Can I add lemon juice to batter to make it lemon flavored?

Discussion in 'Cakes' started by Aisha, Jul 28, 2017.

  1. Aisha

    Aisha New Member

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    Hello guys. I am new on this site. I am also an extreme beginner at baking. I was planning on making an emergency pound cake in couple hours. I have been looking for a perfect lemon pound cake recipe on internet because I cannot follow the first recipe i bump into. Firstly, I am clumsy so I try to look for a basic, easy recipe that you cannot go wrong with. Secondly, I always have a hard time finding ingredients for recipe that aren't from my country. I loved this recipe (image attached) because its from a baker from my country and it looks quite simple to me. However, it is not a lemon pound cake. I was wondering if it is safe to add 1/4 cup of fresh lemon juice to the batter to make it lemon flavored. I am not a frequent baker and I don't need anything fancy or strong lemony with glaze and icing etc. I just need a little twist in the traditional pound cake. I would appreciate if anyone could respond to me with whatever advice or suggestion they have ASAP. Thankyou in advance.
     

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    Aisha, Jul 28, 2017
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  2. Aisha

    Norcalbaker59 Well-Known Member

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    This recipe does not contain milk, so yes you can add lemon juice. If you add lemon juice to recipes that contain milk it can cause the batter to curdle.

    If you have a mesh strainer, I'd suggest you sift the flour to lighten up the texture a bit.

    That said, lemon juice is not the way to flavor a cake. The flavor is actually in the oil which is in the zest, not in the juice. You won't be able to taste much lemon flavor if you add juice.

    Zest 2 small to medium lemosn, then rub the lemon zest into the sugar with your fingers. Then let the sugar sit for about 15 minutes.

    If you want a bakery quality cake, drizzle with lemon simple syrup after cake is removed from the oven.

    Simple syrup for cakes is always 1:1 ratio of liquid to sugar. Liquid can be all juice or a mix of juice and water.

    Mix 1/2 cup liquid and 1/2 cup sugar. Stirring, heat to boil, reduce heat and stir until sugar is dissolved. Cool. Drizzle lemon simple syrup on warm cake. You can actually use all lemon juice if you want. I usually use 3 parts juice to 1 part water.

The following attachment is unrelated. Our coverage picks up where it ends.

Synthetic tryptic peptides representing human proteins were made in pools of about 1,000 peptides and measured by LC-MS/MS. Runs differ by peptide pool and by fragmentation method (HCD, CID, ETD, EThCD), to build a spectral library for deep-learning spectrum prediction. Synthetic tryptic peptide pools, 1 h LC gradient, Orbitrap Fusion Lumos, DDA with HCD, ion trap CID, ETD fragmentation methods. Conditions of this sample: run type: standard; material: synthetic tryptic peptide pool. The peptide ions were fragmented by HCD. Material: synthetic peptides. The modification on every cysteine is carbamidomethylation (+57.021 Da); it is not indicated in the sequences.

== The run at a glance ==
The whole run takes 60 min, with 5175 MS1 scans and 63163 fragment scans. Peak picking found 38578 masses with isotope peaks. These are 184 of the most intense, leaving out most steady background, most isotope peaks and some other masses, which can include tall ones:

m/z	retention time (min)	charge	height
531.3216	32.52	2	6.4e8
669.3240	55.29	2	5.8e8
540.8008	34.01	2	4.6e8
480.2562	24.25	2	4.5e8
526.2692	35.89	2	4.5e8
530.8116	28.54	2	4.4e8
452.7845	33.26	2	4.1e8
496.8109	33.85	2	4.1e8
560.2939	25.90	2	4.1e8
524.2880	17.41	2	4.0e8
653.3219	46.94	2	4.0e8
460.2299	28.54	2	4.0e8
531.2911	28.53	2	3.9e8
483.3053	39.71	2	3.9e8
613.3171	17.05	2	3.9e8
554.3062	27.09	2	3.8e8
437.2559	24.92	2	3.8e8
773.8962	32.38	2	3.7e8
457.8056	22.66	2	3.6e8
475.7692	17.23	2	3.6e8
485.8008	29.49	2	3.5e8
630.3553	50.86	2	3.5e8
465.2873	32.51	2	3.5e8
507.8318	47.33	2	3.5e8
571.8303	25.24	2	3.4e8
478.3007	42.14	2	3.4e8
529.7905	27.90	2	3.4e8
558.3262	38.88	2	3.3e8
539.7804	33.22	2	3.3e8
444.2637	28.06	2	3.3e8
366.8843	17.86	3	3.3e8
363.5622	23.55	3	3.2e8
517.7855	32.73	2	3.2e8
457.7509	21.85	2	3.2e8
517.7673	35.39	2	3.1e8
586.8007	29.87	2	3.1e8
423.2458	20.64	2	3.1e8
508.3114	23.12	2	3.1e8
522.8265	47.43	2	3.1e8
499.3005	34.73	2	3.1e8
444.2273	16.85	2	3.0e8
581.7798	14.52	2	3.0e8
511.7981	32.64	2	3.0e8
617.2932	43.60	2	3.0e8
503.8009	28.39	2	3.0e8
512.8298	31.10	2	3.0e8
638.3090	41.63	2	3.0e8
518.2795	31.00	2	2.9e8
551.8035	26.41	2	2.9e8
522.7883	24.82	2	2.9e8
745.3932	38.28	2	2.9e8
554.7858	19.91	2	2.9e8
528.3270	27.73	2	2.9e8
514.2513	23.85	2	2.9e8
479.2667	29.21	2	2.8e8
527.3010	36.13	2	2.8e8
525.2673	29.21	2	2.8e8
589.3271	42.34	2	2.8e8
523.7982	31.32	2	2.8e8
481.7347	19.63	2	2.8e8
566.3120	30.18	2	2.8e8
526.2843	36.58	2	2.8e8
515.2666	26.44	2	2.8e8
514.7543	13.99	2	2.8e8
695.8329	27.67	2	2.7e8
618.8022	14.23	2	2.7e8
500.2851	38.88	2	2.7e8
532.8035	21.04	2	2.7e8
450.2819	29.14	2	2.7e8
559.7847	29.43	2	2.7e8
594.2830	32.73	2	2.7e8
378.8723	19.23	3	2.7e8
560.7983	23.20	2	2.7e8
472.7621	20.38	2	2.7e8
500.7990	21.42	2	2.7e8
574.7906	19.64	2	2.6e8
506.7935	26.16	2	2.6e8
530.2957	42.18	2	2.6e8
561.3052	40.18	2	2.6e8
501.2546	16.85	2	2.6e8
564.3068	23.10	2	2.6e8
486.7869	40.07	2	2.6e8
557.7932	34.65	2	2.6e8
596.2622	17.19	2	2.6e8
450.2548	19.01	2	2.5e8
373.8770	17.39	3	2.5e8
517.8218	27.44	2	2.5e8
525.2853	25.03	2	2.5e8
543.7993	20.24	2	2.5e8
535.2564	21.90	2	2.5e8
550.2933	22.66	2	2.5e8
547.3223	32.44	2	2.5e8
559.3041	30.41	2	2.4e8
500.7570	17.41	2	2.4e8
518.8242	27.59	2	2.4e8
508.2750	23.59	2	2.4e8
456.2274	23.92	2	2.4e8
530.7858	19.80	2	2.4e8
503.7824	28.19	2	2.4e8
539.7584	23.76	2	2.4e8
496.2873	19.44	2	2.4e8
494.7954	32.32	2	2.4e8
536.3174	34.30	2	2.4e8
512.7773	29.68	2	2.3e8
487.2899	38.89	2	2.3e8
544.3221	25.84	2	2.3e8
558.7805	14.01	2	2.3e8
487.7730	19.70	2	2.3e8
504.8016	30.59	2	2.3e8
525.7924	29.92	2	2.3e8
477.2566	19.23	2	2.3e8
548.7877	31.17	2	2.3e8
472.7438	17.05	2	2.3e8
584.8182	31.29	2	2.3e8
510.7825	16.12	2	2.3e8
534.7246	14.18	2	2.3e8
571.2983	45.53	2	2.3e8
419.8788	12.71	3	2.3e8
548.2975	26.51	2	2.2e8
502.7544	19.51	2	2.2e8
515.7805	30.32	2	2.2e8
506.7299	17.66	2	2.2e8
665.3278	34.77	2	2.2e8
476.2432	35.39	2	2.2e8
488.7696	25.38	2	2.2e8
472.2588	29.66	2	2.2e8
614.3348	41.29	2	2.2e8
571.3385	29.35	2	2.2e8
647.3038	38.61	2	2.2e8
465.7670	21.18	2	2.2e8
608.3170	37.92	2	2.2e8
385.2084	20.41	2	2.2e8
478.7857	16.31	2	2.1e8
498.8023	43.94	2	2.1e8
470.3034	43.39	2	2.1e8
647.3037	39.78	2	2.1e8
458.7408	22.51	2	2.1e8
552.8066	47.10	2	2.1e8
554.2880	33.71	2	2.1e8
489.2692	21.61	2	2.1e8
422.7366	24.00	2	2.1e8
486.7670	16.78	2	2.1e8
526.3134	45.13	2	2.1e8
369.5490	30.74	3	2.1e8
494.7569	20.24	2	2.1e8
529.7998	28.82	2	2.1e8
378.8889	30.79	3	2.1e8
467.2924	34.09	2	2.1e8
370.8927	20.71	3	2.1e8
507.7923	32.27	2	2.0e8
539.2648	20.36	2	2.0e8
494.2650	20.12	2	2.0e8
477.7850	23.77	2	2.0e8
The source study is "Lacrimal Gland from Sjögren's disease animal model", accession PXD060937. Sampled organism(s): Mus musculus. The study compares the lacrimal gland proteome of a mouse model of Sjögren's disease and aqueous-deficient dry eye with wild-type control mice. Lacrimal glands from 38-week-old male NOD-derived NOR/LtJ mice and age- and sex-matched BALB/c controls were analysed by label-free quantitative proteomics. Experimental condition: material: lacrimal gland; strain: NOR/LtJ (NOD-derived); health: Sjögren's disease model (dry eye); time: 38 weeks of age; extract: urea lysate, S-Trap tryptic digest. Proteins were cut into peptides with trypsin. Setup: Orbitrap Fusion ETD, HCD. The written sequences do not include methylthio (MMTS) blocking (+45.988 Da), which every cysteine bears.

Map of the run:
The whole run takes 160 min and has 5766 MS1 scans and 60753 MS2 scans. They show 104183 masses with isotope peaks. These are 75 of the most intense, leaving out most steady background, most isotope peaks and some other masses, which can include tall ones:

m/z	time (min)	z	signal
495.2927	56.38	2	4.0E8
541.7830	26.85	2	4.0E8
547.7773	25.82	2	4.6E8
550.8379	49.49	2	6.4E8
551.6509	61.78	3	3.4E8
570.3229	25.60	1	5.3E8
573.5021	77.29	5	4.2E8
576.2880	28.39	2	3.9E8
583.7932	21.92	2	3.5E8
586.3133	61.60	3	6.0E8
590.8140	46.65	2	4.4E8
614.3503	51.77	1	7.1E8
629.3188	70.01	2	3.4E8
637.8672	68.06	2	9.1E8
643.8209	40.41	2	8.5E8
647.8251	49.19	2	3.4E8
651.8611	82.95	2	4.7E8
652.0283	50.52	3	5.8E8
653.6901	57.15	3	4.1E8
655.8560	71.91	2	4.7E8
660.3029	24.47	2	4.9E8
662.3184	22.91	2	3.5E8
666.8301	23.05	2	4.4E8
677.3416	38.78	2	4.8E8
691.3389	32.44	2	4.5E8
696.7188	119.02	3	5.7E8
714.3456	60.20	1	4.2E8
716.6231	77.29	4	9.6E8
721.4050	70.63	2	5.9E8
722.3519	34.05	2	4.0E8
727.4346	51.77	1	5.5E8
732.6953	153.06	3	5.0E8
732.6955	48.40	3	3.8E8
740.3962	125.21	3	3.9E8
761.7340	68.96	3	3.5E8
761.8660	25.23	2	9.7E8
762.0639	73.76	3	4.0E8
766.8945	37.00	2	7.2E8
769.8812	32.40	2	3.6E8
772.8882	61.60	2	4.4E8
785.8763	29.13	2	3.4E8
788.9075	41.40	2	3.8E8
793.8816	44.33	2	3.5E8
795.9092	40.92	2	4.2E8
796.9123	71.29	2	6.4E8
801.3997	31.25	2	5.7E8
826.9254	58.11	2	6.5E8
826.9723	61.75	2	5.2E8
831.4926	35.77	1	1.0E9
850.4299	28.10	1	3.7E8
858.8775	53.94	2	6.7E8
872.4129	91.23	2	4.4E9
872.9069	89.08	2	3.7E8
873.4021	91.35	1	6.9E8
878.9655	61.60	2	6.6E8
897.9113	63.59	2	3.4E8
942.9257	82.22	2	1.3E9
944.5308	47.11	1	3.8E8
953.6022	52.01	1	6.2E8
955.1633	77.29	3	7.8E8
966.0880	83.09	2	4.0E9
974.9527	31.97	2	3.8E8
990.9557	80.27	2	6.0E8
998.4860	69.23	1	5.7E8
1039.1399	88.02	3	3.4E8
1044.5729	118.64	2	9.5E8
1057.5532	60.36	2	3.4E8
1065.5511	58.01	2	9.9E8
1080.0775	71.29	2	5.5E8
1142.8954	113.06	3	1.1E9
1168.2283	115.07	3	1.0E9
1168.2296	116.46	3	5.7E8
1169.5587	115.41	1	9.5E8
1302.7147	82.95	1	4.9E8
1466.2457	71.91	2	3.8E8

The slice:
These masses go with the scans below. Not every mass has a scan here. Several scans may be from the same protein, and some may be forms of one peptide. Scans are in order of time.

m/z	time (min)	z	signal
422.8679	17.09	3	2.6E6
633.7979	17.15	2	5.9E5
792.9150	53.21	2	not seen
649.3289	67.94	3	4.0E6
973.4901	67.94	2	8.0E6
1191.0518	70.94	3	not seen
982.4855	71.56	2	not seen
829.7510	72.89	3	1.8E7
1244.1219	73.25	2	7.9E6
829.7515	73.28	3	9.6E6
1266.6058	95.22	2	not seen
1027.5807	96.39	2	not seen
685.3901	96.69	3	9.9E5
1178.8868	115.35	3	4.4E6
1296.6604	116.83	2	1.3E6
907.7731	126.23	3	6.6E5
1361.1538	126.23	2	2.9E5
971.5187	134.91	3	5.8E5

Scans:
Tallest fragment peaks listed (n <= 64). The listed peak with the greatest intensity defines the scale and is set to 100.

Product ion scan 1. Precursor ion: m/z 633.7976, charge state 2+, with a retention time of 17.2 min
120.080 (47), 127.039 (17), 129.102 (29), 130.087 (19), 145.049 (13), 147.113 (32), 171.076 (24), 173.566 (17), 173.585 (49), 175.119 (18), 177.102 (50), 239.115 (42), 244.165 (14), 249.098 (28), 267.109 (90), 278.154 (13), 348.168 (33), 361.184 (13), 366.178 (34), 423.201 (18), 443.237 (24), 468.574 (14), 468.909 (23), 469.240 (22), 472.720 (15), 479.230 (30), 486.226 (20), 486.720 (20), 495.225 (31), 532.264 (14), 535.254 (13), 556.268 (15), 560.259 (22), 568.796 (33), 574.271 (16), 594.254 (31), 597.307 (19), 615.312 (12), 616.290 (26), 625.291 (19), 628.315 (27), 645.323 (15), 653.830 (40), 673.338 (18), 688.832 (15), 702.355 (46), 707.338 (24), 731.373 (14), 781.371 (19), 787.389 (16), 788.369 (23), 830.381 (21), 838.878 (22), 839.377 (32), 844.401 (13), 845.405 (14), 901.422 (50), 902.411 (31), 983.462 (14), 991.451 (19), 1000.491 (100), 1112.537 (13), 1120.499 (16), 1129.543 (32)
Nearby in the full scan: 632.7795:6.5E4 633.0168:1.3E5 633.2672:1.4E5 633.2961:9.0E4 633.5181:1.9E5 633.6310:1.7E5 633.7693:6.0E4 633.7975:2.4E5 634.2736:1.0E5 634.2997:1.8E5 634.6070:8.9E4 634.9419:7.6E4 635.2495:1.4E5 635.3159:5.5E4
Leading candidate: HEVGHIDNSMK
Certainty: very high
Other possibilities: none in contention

Pound cake is best made the day before serving. Drizzled with simply syrup while warm, then rested until the next day.
     
    Norcalbaker59, Jul 28, 2017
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  3. Aisha

    Aisha New Member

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    Thanks alot. learned a lot in just couple minutes. Will definitely use lemon zest :)
     
    Aisha, Jul 28, 2017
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  4. Aisha

    ChesterV Well-Known Member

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    I guess I'm lucky...........I've always used milk in my recipes and never had a problem with adding citrus to it and having it curdle.
     
    ChesterV, Jul 29, 2017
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  5. Aisha

    Norcalbaker59 Well-Known Member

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    Yes, it's in the timing and mixing…but I never tell anyone that because if the timing is wrong and they don't also fully incorporate the dry ingredients in three additions, they will end up with a batter that looks like cottage cheese. For those of us that have baked as much as you and I we instinctively learn when and where we can add things like citrus without curdling the batter.

    But zest in sugar still gives the most flavor and fragrance
     
    Norcalbaker59, Jul 29, 2017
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  6. Aisha

    ChesterV Well-Known Member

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    It's really weird for me though........I've ALWAYS known how to bake, create recipes, and what goes with what.
    I've never known anything else.

    I never took cake decorating classes, I just did it. I mix what I mix, and it turns out. I use things people would never use, and it turns out. I've even sat down and just written out recipes for various things in less than 10 minutes, and they turn out.

    I've had my failures too, but only because I was testing something new, a different setting, or trying to figure out the workable amount of something.

    I would have preferred the gift of making billions of dollars, but this is ok too I guess.
     
    ChesterV, Jul 29, 2017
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  7. Aisha

    Norcalbaker59 Well-Known Member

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    Yeah, there's no money to be had in baking. It's about the joy of creating something really good to eat--which is no easy feat because baking really is complicated.
     
    Norcalbaker59, Jul 30, 2017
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  8. Aisha

    ChesterV Well-Known Member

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    I did have the opportunity to get a small startup bakery that was already established for VERY, VERY cheap.......
    Went and looked at it and everything, and was in a location that was an "up and coming" $$high end$$ area.
    Talked to a woman I worked with about this and she called her husband who was an investment banker, and he told me he would have no problem getting me the small amount for the bakery.

    So I called the woman back, and she had already sold it to some dance studio!!!! I told her I wanted that bakery and she said "oh, I thought you were joking".

    Some new curse words were invented that day, JUST for HER!!!!